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Unravelling an Egyptian enigma

Funded by the first Egyptological ERC Advanced Grant, the Hyksos Enigma Project sees BU working with researchers all over Europe, under the direction of renowned Egyptologist Manfred Bietak and the Austrian Academy of Sciences.

Archaeology dig at Hyksos palace

As much as ancient Egypt has a mysterious appeal and immediately evokes names of famous pharaohs and cities that we seem so familiar with, there are entire periods of Egyptian history that are still little understood.

Thanks to a new research grant from the European Research Council, Professor Holger Schutkowski at Bournemouth University (BU) is working with researchers all over Europe to investigate this little-known period of history.

During the second Intermediate Period, about 3,600 years ago, between the Middle and New Kingdoms, Egypt was ruled by various dynasties in different parts of the Empire. One of these, the so-called Hyksos (Greek rendering for ‘Rulers of foreign lands’) established their rule in the eastern part of the Nile Delta from c. 1640 to 1530 BC. Little is known about this people from contemporary texts, so that important questions, e.g. about their provenance, their rise, influence, and eventual demise, have previously not been answered in any great detail.

This may very well change, since excavations in the eastern delta, especially at Tell el-Dab’a/Avaris, the ancient capital of the Hyksos empire, have discovered urban settlements, palaces, tombs and temples, as well as enormous quantities of material culture and skeletal remains that can be attributed to the carriers of the Hyksos rule and their predecessors.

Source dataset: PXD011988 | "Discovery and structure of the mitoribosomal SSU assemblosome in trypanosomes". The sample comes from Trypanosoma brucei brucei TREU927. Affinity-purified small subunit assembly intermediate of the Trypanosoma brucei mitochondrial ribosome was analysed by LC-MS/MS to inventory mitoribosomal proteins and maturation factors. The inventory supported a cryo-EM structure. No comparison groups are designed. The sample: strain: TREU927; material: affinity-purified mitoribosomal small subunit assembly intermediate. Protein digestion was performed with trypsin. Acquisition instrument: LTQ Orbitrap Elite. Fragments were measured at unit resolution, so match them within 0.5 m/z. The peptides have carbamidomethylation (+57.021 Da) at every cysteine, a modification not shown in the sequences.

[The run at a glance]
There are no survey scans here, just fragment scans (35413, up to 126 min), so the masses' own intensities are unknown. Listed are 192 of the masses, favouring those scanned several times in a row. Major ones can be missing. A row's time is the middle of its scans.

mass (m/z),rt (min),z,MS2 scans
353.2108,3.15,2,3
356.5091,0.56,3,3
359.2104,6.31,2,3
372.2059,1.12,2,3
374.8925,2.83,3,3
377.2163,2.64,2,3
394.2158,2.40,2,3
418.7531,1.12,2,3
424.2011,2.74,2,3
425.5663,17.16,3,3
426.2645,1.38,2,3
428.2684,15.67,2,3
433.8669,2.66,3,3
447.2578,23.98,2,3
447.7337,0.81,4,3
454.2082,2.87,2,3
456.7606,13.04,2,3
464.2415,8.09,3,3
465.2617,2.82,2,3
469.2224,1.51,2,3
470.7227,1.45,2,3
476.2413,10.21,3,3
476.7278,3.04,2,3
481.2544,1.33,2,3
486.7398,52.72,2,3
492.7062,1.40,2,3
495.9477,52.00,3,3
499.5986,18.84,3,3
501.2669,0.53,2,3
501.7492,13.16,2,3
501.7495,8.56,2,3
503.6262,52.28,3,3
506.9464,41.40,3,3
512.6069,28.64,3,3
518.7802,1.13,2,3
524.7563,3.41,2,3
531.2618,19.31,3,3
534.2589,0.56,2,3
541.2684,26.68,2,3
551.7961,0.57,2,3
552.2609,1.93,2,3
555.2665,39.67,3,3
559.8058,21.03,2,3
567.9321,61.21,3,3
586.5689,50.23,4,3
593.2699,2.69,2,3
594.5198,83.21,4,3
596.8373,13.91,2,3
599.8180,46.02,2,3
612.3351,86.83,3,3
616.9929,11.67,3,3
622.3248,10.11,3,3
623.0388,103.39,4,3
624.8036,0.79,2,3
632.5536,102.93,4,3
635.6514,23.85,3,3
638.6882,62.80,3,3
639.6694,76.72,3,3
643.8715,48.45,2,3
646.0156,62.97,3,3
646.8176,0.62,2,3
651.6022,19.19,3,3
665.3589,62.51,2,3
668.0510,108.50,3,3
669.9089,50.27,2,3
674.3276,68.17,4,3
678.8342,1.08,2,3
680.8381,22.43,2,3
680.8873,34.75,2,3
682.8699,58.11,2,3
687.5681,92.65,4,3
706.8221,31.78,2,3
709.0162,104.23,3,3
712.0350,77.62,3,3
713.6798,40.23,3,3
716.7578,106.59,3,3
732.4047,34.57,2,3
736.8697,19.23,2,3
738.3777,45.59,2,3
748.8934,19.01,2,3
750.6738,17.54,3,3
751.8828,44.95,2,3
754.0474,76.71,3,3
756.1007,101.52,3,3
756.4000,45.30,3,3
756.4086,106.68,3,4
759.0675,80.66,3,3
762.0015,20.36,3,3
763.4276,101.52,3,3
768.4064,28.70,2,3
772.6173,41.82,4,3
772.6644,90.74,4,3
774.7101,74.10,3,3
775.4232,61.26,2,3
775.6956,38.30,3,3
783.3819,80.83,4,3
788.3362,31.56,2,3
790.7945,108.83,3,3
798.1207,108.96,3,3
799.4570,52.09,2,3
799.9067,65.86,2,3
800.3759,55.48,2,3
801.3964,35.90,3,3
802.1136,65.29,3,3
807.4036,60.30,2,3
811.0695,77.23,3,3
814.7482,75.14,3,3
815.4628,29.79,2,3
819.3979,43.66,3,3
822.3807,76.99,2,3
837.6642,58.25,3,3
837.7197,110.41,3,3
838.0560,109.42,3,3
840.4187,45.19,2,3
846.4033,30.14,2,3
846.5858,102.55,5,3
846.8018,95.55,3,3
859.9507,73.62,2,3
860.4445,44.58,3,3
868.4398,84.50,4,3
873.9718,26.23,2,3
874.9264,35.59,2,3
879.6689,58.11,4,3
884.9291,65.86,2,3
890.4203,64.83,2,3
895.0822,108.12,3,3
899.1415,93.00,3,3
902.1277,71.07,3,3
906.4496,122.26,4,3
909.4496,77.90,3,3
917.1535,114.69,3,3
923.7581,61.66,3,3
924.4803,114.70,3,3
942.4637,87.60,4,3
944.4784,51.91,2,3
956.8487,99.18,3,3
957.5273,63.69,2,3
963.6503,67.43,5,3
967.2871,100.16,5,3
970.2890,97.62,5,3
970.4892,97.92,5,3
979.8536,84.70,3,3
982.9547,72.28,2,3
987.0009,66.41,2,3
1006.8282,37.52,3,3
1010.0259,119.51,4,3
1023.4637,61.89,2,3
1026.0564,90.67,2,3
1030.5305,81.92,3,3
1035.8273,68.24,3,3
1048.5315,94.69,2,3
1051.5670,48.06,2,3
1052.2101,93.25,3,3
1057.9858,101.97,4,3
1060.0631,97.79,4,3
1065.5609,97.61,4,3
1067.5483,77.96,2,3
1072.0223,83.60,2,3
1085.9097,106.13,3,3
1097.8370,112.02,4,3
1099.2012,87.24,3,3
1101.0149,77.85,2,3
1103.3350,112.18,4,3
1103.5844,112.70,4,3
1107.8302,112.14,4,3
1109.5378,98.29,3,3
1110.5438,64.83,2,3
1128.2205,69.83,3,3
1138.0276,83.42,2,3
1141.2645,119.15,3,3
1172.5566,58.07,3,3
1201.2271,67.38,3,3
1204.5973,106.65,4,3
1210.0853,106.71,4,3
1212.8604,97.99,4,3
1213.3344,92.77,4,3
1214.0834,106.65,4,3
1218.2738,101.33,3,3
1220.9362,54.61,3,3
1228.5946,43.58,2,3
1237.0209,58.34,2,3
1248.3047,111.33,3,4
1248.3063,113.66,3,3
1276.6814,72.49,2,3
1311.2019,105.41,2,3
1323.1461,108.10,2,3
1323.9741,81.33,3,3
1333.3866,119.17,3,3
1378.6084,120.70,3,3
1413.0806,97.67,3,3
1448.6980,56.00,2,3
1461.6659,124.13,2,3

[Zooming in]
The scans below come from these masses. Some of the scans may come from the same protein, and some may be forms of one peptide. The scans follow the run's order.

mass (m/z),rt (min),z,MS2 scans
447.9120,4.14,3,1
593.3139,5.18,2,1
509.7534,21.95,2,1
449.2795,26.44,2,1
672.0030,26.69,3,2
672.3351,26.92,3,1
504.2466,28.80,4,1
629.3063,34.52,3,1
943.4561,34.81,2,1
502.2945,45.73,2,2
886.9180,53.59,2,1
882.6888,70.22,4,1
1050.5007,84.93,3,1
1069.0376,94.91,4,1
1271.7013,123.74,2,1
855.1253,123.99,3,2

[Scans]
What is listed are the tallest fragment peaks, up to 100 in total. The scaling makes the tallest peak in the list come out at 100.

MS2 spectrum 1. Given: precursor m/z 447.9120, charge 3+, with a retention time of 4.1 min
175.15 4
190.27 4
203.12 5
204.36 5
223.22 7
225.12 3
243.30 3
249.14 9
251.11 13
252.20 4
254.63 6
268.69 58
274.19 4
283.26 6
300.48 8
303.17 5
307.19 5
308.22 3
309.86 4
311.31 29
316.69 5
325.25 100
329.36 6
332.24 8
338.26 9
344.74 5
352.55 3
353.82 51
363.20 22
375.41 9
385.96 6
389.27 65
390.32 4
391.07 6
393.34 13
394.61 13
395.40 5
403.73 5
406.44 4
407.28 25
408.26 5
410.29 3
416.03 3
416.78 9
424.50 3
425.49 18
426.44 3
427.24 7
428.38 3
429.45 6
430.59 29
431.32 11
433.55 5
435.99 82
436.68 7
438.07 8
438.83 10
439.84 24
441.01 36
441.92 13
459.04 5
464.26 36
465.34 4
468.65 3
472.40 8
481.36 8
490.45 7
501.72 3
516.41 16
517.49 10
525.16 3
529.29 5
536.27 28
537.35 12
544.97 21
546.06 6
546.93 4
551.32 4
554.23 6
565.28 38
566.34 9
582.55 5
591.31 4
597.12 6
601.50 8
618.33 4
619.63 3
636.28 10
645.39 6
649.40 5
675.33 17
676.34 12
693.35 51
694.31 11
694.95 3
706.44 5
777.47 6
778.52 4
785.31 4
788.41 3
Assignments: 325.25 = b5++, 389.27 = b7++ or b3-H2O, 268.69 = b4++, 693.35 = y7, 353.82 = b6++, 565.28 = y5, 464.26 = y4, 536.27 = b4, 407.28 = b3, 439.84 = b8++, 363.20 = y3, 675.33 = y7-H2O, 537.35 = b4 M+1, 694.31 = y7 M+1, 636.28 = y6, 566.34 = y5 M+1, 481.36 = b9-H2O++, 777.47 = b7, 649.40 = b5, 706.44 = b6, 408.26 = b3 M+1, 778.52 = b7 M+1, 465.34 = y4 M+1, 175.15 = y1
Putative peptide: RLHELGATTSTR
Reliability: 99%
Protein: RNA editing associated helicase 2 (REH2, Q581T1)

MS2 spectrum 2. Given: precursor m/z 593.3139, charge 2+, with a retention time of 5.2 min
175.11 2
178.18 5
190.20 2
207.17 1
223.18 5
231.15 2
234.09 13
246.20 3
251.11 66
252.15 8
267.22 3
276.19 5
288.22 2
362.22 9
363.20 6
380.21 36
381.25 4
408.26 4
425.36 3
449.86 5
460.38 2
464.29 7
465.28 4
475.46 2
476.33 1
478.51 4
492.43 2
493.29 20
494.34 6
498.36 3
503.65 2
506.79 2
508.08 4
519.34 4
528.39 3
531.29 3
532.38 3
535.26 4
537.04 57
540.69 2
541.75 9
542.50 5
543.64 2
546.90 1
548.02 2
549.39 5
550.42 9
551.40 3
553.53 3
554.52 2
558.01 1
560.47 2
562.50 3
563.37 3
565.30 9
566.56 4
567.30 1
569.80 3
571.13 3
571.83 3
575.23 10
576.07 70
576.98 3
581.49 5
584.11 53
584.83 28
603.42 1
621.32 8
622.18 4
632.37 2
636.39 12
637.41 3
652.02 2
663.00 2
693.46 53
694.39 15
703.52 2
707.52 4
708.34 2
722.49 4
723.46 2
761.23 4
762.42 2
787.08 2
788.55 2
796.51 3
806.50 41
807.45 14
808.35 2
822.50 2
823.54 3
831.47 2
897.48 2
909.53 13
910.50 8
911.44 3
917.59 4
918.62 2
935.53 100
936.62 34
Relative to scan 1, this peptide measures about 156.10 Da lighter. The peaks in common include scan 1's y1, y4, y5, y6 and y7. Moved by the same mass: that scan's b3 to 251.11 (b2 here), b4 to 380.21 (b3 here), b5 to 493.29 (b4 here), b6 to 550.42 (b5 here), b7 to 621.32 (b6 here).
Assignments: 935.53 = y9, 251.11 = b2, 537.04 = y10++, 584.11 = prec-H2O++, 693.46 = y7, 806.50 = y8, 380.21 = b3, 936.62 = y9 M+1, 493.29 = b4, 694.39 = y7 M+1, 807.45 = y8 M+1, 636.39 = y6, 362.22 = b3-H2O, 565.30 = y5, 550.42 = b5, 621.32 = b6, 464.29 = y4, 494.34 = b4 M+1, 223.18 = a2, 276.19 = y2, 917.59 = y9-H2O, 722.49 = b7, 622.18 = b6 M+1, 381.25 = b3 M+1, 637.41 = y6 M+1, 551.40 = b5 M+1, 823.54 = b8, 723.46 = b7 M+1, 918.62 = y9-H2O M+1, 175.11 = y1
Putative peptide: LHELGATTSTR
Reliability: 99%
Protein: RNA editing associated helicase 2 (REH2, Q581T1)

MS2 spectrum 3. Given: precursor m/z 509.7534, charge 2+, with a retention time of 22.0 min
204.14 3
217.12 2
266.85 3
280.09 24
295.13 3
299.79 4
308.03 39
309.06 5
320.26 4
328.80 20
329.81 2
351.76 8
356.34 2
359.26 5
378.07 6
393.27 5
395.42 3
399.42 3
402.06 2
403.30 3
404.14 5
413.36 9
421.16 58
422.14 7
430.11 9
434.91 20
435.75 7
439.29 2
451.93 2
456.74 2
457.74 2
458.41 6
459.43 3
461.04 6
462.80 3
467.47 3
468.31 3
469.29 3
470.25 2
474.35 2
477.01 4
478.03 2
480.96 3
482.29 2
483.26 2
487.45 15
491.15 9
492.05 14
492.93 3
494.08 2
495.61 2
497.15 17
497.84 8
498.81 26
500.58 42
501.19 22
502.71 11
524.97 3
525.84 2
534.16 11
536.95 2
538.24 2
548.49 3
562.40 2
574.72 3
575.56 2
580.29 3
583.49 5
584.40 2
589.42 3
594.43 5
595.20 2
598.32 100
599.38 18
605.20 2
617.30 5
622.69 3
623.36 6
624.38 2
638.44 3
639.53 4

The European Research Council has now awarded an advanced grant worth more than €2.4m, jointly hosted by the Austrian Academy of Sciences and BU, which aims to find conclusive explanations for the origin, impact and legacy of this largely enigmatic phenomenon of Egyptian history, based on the wealth of new evidence discovered over the last decades.

A combination of archaeological, historical, theoretical and analytical sciences will provide a novel and holistic approach to understanding the role of the Hyksos and how they shaped the history of the 2nd millennium BC in the Near East. For BU, it is a great privilege to work with Prof Manfred Bietak from the Academy in Vienna, project lead and eminent scholar of Egyptology, and the foremost expert on the Hyksos.

BU's contributions to the project encompass all bioarchaeological research, in particular anthropological investigations, stable isotope and aDNA analyses, led by Holger Schutkowski from the Department of Archaeology, Anthropology and Forensic Science in the Faculty of Science and Technology.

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